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Recent Experiment


Spring, 2005 3 undergrads from Simon’s
Rock College (Bard, MA) conducted the
first “gender
-
twisting” Turing Test


Setup


Round 1: Participant has 5 minutes to chat with
a woman and a man masquerading as a women


Round 2: Participant has 5 minutes to chat with
a woman and ALICE


Female chat bot developed by Richard Wallace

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Sample interaction

Subject
:
What do girls do at sleepovers?

Bot
:
They do their own thing.

Subject
:
Do you wear skirts?

Bot
:
Only when I dress up.

Subject
:
You are a female.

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Outcomes


42 participants


23 didn’t give any indication that they suspected
ALICE was not a real person


Some did suspect ALICE


Subject
:
Are you a computer?


Bot
:
Would it matter to you if I were metal instead of
flesh?


Question that tripped up men and bot


Subject
:
What size panty hose do you wear?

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What does it mean if a computer
passes the Turing Test?


Can the computer think?



Does the computer have a mind in exactly
the same sense that you and I have minds?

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Chinese Room


Thought experiment purposed by John
Searle in 1980


Given that we have constructed a machine that
behaves as though is understands Chinese, it
convinces a Chinese speaker that it speaks
Chinese


Given Chinese symbols, it consults a look
-
up table
and produces other Chinese symbols as output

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Chinese Room substitution


Machine is replaced by Searle sitting in a room
where he receives Chinese symbols, looks them up
on a look
-
up table, and returns the Chinese symbol
indicated by the table


English speaker can now give correct answers to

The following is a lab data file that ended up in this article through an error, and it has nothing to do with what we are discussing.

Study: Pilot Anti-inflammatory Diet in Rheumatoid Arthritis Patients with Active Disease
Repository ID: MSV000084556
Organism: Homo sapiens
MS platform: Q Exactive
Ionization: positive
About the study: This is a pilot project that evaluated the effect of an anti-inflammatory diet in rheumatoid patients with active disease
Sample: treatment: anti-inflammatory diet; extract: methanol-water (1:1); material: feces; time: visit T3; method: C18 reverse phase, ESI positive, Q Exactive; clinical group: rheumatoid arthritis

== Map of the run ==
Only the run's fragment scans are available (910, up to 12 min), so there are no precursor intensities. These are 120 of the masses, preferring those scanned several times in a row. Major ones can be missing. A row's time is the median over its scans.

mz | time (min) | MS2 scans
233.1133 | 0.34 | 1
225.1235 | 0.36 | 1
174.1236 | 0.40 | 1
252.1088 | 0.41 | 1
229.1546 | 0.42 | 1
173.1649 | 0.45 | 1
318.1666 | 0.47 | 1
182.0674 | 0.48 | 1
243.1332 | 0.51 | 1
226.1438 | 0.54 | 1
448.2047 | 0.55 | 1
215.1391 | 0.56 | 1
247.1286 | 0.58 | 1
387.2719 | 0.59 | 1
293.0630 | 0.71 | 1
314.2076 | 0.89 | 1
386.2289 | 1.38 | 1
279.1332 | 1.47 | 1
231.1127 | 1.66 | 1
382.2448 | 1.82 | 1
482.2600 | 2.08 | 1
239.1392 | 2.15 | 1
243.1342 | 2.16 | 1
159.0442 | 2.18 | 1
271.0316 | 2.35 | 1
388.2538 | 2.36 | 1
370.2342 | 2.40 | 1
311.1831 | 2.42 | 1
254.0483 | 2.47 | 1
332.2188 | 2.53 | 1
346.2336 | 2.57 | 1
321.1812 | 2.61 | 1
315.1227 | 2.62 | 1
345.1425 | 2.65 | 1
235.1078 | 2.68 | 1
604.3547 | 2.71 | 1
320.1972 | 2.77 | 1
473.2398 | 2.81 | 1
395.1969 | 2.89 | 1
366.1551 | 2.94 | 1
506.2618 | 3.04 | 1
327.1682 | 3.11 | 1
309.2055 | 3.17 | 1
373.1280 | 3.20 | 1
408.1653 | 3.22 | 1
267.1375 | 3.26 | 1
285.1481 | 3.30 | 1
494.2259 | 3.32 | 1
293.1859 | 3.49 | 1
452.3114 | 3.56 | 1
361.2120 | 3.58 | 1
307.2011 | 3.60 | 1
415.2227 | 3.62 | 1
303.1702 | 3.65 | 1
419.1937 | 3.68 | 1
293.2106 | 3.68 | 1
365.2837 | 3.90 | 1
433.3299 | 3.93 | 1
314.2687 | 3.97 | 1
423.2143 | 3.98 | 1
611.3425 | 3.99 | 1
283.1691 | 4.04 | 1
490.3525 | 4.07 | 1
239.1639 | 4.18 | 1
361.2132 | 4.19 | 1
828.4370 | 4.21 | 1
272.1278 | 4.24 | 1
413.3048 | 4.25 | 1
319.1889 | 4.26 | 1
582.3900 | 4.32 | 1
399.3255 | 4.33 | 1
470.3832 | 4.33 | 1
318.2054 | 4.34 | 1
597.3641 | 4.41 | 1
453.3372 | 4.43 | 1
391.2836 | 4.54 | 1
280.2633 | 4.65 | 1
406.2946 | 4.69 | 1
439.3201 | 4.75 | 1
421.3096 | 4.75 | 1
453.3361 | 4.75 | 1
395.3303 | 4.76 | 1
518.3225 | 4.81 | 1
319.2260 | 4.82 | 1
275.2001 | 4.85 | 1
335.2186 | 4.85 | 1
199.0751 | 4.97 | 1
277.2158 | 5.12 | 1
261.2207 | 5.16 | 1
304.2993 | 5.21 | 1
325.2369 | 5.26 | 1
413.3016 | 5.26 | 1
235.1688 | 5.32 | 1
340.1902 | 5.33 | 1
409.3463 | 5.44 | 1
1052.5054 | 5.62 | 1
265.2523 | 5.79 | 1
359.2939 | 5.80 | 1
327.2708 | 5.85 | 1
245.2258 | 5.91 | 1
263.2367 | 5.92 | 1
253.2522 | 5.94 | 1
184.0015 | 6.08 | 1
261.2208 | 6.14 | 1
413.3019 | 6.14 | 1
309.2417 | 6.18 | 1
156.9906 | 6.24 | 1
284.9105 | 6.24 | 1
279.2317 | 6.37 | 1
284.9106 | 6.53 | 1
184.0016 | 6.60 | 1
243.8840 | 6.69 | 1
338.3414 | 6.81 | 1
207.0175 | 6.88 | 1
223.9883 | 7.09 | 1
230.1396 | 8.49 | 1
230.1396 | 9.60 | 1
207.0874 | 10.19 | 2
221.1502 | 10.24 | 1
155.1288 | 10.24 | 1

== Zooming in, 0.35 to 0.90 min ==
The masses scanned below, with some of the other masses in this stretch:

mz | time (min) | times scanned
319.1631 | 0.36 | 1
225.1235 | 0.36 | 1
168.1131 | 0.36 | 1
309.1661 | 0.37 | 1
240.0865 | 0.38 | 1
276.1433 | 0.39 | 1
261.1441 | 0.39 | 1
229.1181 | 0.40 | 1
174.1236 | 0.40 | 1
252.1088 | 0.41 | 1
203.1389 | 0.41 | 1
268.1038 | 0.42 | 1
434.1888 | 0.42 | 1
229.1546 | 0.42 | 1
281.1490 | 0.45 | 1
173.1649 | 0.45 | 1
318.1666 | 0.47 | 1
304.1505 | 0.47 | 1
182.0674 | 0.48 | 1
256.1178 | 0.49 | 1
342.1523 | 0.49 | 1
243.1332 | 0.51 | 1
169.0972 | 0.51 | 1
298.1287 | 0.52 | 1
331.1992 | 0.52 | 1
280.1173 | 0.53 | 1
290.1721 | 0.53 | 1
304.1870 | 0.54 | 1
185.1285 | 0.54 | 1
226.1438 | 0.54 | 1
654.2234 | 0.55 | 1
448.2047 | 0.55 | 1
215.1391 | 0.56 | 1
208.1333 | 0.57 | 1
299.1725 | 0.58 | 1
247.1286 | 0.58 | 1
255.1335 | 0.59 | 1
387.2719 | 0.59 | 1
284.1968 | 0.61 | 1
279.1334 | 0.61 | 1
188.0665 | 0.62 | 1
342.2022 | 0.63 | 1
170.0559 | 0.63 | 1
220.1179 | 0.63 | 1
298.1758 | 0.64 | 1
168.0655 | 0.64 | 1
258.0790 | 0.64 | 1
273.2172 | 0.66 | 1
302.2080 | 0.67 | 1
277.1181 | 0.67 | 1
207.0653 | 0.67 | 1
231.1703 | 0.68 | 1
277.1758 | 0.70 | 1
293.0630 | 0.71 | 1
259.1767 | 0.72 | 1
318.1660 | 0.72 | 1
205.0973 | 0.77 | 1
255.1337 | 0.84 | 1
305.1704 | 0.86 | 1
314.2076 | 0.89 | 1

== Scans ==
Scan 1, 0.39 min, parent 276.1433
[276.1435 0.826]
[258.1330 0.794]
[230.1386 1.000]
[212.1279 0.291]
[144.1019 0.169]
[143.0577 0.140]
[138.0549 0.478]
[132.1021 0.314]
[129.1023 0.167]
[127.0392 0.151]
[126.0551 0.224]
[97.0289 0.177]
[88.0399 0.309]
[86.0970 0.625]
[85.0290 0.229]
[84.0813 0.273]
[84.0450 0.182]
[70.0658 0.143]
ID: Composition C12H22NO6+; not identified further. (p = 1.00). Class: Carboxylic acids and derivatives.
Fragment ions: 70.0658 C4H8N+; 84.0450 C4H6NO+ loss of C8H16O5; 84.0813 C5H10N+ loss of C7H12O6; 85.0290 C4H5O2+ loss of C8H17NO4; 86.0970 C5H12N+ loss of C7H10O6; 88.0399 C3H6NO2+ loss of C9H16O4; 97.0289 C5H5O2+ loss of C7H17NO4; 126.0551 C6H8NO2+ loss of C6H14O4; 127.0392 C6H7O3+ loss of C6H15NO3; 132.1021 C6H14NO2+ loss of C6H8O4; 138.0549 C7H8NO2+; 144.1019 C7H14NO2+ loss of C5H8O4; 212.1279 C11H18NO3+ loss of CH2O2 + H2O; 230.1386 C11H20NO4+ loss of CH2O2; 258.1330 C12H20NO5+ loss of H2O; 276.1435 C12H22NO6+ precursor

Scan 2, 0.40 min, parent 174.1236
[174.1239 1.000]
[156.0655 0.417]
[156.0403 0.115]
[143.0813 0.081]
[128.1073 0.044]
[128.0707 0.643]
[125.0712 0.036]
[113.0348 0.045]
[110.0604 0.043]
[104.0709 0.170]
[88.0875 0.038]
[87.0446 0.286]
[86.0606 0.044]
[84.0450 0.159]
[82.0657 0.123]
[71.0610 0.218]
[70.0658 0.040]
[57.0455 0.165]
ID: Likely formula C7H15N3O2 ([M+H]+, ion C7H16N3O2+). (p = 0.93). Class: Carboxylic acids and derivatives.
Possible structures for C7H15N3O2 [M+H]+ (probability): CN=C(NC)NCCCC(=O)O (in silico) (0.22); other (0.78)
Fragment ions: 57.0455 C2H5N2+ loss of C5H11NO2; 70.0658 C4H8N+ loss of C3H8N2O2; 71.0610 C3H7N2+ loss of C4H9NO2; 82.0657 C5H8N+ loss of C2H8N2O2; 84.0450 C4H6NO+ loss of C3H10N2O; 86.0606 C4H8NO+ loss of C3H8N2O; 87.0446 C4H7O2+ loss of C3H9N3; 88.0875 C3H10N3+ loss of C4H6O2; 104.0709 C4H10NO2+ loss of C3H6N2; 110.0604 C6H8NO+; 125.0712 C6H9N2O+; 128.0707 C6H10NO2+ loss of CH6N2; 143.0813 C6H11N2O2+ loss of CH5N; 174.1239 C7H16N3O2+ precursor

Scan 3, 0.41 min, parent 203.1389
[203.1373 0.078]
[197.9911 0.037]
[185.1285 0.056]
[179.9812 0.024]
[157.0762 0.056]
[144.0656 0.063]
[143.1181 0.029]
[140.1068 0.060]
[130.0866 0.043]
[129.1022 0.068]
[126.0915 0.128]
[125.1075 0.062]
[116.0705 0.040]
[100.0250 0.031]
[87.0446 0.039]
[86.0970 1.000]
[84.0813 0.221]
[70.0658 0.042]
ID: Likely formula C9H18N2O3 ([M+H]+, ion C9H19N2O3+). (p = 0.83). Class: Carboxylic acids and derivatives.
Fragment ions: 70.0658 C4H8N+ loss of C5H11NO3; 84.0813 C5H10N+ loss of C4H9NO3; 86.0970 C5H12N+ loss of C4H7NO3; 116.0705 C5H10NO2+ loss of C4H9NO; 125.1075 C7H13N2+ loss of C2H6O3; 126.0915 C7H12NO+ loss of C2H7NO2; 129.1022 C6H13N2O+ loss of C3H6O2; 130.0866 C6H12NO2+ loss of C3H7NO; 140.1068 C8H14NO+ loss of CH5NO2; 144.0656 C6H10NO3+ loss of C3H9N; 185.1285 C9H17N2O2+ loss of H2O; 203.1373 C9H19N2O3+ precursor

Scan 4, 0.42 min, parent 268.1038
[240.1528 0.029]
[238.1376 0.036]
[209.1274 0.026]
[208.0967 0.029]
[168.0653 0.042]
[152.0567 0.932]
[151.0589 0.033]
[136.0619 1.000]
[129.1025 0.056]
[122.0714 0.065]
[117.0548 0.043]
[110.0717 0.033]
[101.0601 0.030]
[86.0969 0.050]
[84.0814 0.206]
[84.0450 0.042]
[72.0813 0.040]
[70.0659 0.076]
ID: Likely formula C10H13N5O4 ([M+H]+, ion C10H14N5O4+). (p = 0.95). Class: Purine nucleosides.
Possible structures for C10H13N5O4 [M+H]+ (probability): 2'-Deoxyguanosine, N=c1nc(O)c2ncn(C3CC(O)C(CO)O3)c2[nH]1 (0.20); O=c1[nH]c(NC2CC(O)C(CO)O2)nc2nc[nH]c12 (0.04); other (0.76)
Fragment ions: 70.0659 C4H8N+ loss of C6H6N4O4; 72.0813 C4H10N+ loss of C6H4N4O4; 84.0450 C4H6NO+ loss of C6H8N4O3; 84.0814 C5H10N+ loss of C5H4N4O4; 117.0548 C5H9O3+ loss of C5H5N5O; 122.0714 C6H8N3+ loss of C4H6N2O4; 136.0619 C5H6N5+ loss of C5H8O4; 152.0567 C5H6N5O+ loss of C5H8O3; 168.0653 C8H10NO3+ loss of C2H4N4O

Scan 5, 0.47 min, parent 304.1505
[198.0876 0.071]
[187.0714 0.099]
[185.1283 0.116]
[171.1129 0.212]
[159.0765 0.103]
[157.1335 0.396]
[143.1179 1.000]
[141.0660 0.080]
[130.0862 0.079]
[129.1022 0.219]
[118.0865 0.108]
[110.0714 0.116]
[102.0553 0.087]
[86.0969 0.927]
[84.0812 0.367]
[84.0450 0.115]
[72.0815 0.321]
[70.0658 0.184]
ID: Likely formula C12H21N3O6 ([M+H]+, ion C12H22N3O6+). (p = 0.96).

Chinese questions without understanding Chinese


Since Searle doesn't understand Chinese, how can
it be said that the computer understands Chinese?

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Systems Reply


Although Searle himself doesn't understand
Chinese, it is reasonable to say that Searle
plus look
-
up table understand Chinese


Counter example: he memorized the look
-
up table before entering the room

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Robot Reply


The reason that we don't want to attribute
understanding to the room, or a computer is that
the system doesn't interact properly with the
environment


Solution: put the computer in a robot so that it can
interact with the world


Reply: Cognition is not symbol manipulation.
Second, Searle could be inside the robot and still
not understand Chinese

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Chinese Room Conclusion


The mind is not a computer


Thus the Turing Test is inadequate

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How would you show that a
machine can think?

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Additional Sources


Generation5's interview with John Searle (2001).


http://www.generation5.org/content/2001/searle.asp


Eliasmith, C. Chinese room.


http://www.artsci.wustl.edu/%7Ephilos/MindDict/chineseroom.html


McCarthy, J, et al. A proposal for the Dartmouth Summer Research
Project on Artificial Intelligence. 1955.


http://www
-
formal.Stanford.EDU/jmc/history/dartmouth.html


Moravec, H. Robot: Mere Machine to Transcendent Mind. Oxford
University Press, Inc. 1999.


Tompson, C. The Other Turing Test. Wired, 13.07, 2005.


http://
www.wired.com/wired/archive/13.07/posts.html?pg=5


Turing, A. Computing machinery and intelligence. Mind, 59, 433
-
460.


http://www.loebner.net/Prizef/TuringArticle.html